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Best Debit Cards for Teens and Kids of December 2023

Greenlight is our pick for the best overall debit card for teens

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With parent-friendly features and support for up to five cards at the lowest fee level, the Greenlight Kids' Debit Card is our pick for the best kids debit card overall. Debit cards for teens function like other debit cards and give kids the flexibility of managing their own money, with full account control available to parents or guardians. This allows teens to learn to budget and save money while parents monitor and protect them from financial trouble.

The best debit cards for teens typically pair with mobile apps that have built-in financial education as well as the ability to track spending and savings over time. Many also offer account and spending limits, helping safeguard teens from overspending while still allowing them to navigate real-world financial decisions.

To choose the best debit cards for kids and teens, we evaluated 25 of the top card issuers based on their history, reputation, features, pricing and fees, parental controls, education, security, and any additional standout features.

Best Debit Cards for Teens and Kids of December 2023

Best Overall : Greenlight Kids’ Debit Card



  • Monthly Fee: $4.99 to $14.98/month (up to 5 kids)
  • Reload Fee: N/A
  • Minimum Age: None
Why We Chose It

The Greenlight Kids’ Debit Card is our top overall pick for teens, offering chore management, instant transfers, real-time notifications, spending controls by store, and more. Greenlight also covers up to five debit cards even with the lowest-cost monthly plan, making it a great option for households with multiple teens.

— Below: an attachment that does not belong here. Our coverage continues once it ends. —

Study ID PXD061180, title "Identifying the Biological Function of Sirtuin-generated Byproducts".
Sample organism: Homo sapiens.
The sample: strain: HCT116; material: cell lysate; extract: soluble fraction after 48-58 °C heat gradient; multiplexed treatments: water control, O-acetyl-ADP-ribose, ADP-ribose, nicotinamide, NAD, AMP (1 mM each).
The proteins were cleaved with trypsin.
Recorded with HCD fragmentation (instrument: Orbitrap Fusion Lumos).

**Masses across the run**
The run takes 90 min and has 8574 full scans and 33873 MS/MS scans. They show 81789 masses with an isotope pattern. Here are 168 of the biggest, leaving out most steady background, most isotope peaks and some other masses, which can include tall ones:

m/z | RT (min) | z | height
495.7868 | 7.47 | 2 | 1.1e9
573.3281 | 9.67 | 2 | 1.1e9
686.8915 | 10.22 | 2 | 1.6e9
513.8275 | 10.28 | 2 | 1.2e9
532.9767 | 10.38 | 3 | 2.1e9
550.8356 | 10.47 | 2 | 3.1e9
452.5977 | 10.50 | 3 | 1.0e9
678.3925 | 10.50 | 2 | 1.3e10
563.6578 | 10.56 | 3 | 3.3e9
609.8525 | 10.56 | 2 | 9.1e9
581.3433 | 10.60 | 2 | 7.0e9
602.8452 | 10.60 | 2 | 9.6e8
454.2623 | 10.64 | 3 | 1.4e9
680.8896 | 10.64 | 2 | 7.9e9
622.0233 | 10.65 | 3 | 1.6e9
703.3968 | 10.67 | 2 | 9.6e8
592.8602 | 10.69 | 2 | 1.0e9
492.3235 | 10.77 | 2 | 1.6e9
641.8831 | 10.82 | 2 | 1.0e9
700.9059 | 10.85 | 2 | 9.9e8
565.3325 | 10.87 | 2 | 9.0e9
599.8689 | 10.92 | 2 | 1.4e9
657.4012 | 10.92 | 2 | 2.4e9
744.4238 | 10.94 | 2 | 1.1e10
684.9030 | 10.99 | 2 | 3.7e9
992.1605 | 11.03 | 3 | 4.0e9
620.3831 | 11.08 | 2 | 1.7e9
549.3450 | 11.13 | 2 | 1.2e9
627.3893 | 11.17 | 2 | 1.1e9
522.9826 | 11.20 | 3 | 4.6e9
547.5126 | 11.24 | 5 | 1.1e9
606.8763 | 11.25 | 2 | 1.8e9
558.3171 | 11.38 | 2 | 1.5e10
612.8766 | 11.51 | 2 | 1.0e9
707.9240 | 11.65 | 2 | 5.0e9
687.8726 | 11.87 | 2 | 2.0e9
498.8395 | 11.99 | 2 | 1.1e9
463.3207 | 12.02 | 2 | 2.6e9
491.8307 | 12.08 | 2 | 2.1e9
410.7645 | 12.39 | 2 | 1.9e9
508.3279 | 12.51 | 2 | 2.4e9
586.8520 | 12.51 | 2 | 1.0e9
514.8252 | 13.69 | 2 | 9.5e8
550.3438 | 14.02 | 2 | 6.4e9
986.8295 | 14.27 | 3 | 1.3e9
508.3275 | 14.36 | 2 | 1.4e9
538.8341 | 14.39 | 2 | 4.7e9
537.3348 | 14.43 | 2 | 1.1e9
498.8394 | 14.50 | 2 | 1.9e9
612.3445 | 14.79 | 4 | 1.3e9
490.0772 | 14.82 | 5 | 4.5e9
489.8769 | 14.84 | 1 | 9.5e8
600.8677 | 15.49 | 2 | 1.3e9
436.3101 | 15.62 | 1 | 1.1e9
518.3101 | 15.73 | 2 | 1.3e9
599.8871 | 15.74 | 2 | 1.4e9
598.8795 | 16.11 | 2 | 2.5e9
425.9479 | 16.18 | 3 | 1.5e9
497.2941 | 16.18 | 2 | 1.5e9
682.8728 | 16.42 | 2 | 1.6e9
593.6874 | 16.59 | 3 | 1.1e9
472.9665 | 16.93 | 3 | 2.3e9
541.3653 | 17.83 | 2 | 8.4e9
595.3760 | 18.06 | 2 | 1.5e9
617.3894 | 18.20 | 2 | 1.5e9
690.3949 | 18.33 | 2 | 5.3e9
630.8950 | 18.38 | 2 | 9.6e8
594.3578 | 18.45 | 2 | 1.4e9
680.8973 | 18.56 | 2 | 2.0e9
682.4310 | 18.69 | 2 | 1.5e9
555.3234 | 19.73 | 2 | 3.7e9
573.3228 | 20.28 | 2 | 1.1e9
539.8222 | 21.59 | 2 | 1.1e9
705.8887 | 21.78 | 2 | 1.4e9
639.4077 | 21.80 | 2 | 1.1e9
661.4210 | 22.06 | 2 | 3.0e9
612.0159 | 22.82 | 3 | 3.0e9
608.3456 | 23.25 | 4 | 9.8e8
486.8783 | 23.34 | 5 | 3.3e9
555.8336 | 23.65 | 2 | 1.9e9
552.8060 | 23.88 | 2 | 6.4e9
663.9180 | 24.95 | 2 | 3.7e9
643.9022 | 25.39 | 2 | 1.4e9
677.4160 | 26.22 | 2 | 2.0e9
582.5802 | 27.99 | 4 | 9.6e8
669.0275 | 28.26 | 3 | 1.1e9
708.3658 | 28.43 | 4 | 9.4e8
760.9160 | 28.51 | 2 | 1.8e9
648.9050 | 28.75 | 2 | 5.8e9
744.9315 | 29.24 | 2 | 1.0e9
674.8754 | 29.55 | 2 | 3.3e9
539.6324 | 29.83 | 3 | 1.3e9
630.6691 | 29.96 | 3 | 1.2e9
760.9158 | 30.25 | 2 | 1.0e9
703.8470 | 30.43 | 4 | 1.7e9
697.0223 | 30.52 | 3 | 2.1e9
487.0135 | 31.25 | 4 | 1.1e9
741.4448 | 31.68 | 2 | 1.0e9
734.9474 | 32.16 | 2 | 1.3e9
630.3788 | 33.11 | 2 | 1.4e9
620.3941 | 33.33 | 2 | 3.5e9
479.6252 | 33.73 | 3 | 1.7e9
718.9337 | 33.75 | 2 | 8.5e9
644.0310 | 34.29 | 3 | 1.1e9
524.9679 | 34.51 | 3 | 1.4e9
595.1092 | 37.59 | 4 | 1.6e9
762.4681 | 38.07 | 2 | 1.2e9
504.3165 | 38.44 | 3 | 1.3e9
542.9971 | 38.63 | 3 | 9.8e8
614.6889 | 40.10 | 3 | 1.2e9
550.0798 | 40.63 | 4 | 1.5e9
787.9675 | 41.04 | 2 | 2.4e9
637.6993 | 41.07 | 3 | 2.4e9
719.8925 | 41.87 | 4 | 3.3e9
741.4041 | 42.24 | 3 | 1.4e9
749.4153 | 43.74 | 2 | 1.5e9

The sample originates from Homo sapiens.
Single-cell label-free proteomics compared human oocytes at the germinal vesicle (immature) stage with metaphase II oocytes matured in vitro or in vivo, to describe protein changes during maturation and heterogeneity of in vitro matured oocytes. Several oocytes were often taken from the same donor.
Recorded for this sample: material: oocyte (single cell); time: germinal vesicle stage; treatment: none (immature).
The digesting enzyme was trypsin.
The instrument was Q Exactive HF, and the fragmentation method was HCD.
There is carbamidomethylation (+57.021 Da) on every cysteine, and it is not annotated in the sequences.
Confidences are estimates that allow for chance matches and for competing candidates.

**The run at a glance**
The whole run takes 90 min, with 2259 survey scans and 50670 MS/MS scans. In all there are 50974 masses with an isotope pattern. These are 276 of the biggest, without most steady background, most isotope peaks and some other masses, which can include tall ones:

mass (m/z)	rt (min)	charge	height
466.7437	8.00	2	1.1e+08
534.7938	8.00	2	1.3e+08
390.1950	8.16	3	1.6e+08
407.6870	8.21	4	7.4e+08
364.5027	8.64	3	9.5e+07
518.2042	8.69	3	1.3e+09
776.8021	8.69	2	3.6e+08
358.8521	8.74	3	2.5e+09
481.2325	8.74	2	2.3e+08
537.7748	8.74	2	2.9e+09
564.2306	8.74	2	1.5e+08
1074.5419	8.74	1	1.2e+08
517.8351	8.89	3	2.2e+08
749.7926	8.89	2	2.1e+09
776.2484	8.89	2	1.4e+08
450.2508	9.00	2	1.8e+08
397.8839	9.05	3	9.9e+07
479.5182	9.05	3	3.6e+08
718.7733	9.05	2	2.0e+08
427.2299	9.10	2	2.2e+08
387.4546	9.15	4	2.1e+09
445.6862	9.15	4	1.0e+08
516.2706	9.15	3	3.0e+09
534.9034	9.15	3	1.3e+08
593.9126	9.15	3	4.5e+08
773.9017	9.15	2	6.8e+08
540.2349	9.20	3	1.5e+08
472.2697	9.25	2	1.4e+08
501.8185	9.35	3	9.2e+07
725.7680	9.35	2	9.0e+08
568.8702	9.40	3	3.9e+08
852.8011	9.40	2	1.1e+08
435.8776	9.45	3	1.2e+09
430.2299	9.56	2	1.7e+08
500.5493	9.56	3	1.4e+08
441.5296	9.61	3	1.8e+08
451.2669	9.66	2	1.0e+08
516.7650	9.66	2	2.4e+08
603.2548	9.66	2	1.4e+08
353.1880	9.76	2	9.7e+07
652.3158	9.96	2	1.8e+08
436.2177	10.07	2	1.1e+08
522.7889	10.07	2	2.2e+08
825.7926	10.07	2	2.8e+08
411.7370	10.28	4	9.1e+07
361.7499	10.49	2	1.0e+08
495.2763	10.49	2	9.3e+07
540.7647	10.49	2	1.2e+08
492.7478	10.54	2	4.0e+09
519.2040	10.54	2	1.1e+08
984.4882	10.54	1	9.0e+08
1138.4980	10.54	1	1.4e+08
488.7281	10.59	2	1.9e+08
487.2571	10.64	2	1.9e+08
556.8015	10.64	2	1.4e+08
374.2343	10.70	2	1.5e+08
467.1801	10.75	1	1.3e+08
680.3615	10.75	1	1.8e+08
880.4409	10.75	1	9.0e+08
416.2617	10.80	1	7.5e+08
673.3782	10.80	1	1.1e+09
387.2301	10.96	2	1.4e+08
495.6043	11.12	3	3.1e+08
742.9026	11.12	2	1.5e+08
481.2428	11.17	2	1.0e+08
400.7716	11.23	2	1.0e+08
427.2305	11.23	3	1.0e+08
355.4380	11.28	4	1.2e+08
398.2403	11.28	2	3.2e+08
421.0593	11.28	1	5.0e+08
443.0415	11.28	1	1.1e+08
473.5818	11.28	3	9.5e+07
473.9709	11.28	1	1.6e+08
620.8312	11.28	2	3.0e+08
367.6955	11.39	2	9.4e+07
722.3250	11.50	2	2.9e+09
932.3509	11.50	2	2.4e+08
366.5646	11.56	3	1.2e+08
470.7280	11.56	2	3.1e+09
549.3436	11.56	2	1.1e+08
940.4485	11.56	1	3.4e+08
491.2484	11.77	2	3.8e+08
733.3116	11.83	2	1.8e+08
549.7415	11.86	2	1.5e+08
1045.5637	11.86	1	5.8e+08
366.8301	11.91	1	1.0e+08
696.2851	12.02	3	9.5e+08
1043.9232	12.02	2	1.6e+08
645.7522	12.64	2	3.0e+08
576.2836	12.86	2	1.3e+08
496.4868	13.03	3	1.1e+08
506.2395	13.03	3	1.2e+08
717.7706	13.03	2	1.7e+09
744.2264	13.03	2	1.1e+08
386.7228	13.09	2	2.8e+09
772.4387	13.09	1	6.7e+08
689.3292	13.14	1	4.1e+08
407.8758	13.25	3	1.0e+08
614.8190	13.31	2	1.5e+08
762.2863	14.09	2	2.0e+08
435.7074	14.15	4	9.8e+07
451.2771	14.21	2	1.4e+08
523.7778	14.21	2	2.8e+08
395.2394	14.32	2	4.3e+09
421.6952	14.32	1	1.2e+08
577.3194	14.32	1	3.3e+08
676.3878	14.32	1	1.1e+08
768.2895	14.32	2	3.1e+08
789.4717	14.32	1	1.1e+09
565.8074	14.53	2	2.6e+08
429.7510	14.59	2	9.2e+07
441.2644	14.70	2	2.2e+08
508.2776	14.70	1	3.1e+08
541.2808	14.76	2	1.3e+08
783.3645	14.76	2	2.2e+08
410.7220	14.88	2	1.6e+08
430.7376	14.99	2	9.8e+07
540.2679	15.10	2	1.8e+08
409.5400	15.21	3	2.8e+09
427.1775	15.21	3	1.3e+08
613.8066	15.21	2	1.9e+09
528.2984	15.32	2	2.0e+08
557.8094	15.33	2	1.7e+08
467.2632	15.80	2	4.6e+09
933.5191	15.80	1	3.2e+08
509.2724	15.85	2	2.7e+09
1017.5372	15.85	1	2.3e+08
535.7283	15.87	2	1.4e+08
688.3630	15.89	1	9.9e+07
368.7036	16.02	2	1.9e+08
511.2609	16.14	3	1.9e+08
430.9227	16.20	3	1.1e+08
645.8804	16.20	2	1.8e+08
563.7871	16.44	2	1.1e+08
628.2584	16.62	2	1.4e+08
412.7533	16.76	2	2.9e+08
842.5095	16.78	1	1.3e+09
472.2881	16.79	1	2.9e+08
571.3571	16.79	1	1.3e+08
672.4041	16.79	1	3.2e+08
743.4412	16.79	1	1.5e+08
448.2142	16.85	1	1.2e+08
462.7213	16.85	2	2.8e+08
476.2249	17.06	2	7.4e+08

Pros and Cons
  • Full parental control and monitoring of teen spending

  • Built-in financial education

  • Chore management and payments

  • Can block spending for specific stores

  • $1,500 daily spending limit

  • Can only fund accounts via bank account, debit card, or direct deposit


Greenlight offers a ton of value for teens and parents, with a simple-to-use mobile experience to help teach kids how to manage money responsibly. For a low monthly fee, Greenlight offers up to five debit Mastercards for teens, all linked to a parent-controlled account. Parents can monitor all child spending, deactivate or activate debit cards, and even block specific stores and online spending within the mobile app. Identity theft protection is included.

Greenlight offers several levels of service; the most basic comes with debit cards and access to the mobile app with parental controls for $4.99 per month. For $9.98 per month, kids gain access to Greenlight’s investing platform (which is just a parent brokerage account that the kids can use to invest). In the Greenlight Max account (which costs $14.98 per month), families receive real time location monitoring, crash detection, and an SOS system.

Greenlight does come with some limitations, however. Maximum daily spending is currently capped at $1,500 per day. While this may seem high, it's lower than some other teen debit cards. Also, Greenlight does not allow accounts to be funded through PayPal or credit cards, instead requiring users to connect a bank account or debit card to fund the account; you can also load the account through payroll direct deposits.

To be fair, this also cuts out fees from third-party services, which can save users money. There are no “in-network” ATMs available, and ATM fees are not reimbursed.

Best for No Fees : Axos Bank First Checking Account Card

Axos Bank

Axos Bank

  • Monthly Fee per Teen: $0
  • Reload Fee: N/A
  • Minimum Age: 13 years old
Why We Chose It

The Axos Bank First Checking account comes with a free debit card and is available to teens with no account fees including no maintenance fees, no overdraft or insufficient funds fees, and up to $12 in ATM fee reimbursements per month.

Pros and Cons
  • No monthly maintenance fees, overdraft fees, or insufficient funds fees

  • ATM reimbursements

  • Joint checking account with teen

  • Only available to teens from age 13 to 17

  • Limited parental controls via the mobile app


Axos Bank offers its First Checking account for teens ages 13 to 17, with a debit card included. This is a standard checking account with online bill pay, peer-to-peer payments, and FDIC insurance. The best bits are that it comes with no account maintenance fees, no overdraft fees, and ATM charges are reimbursed for up to $12 each month.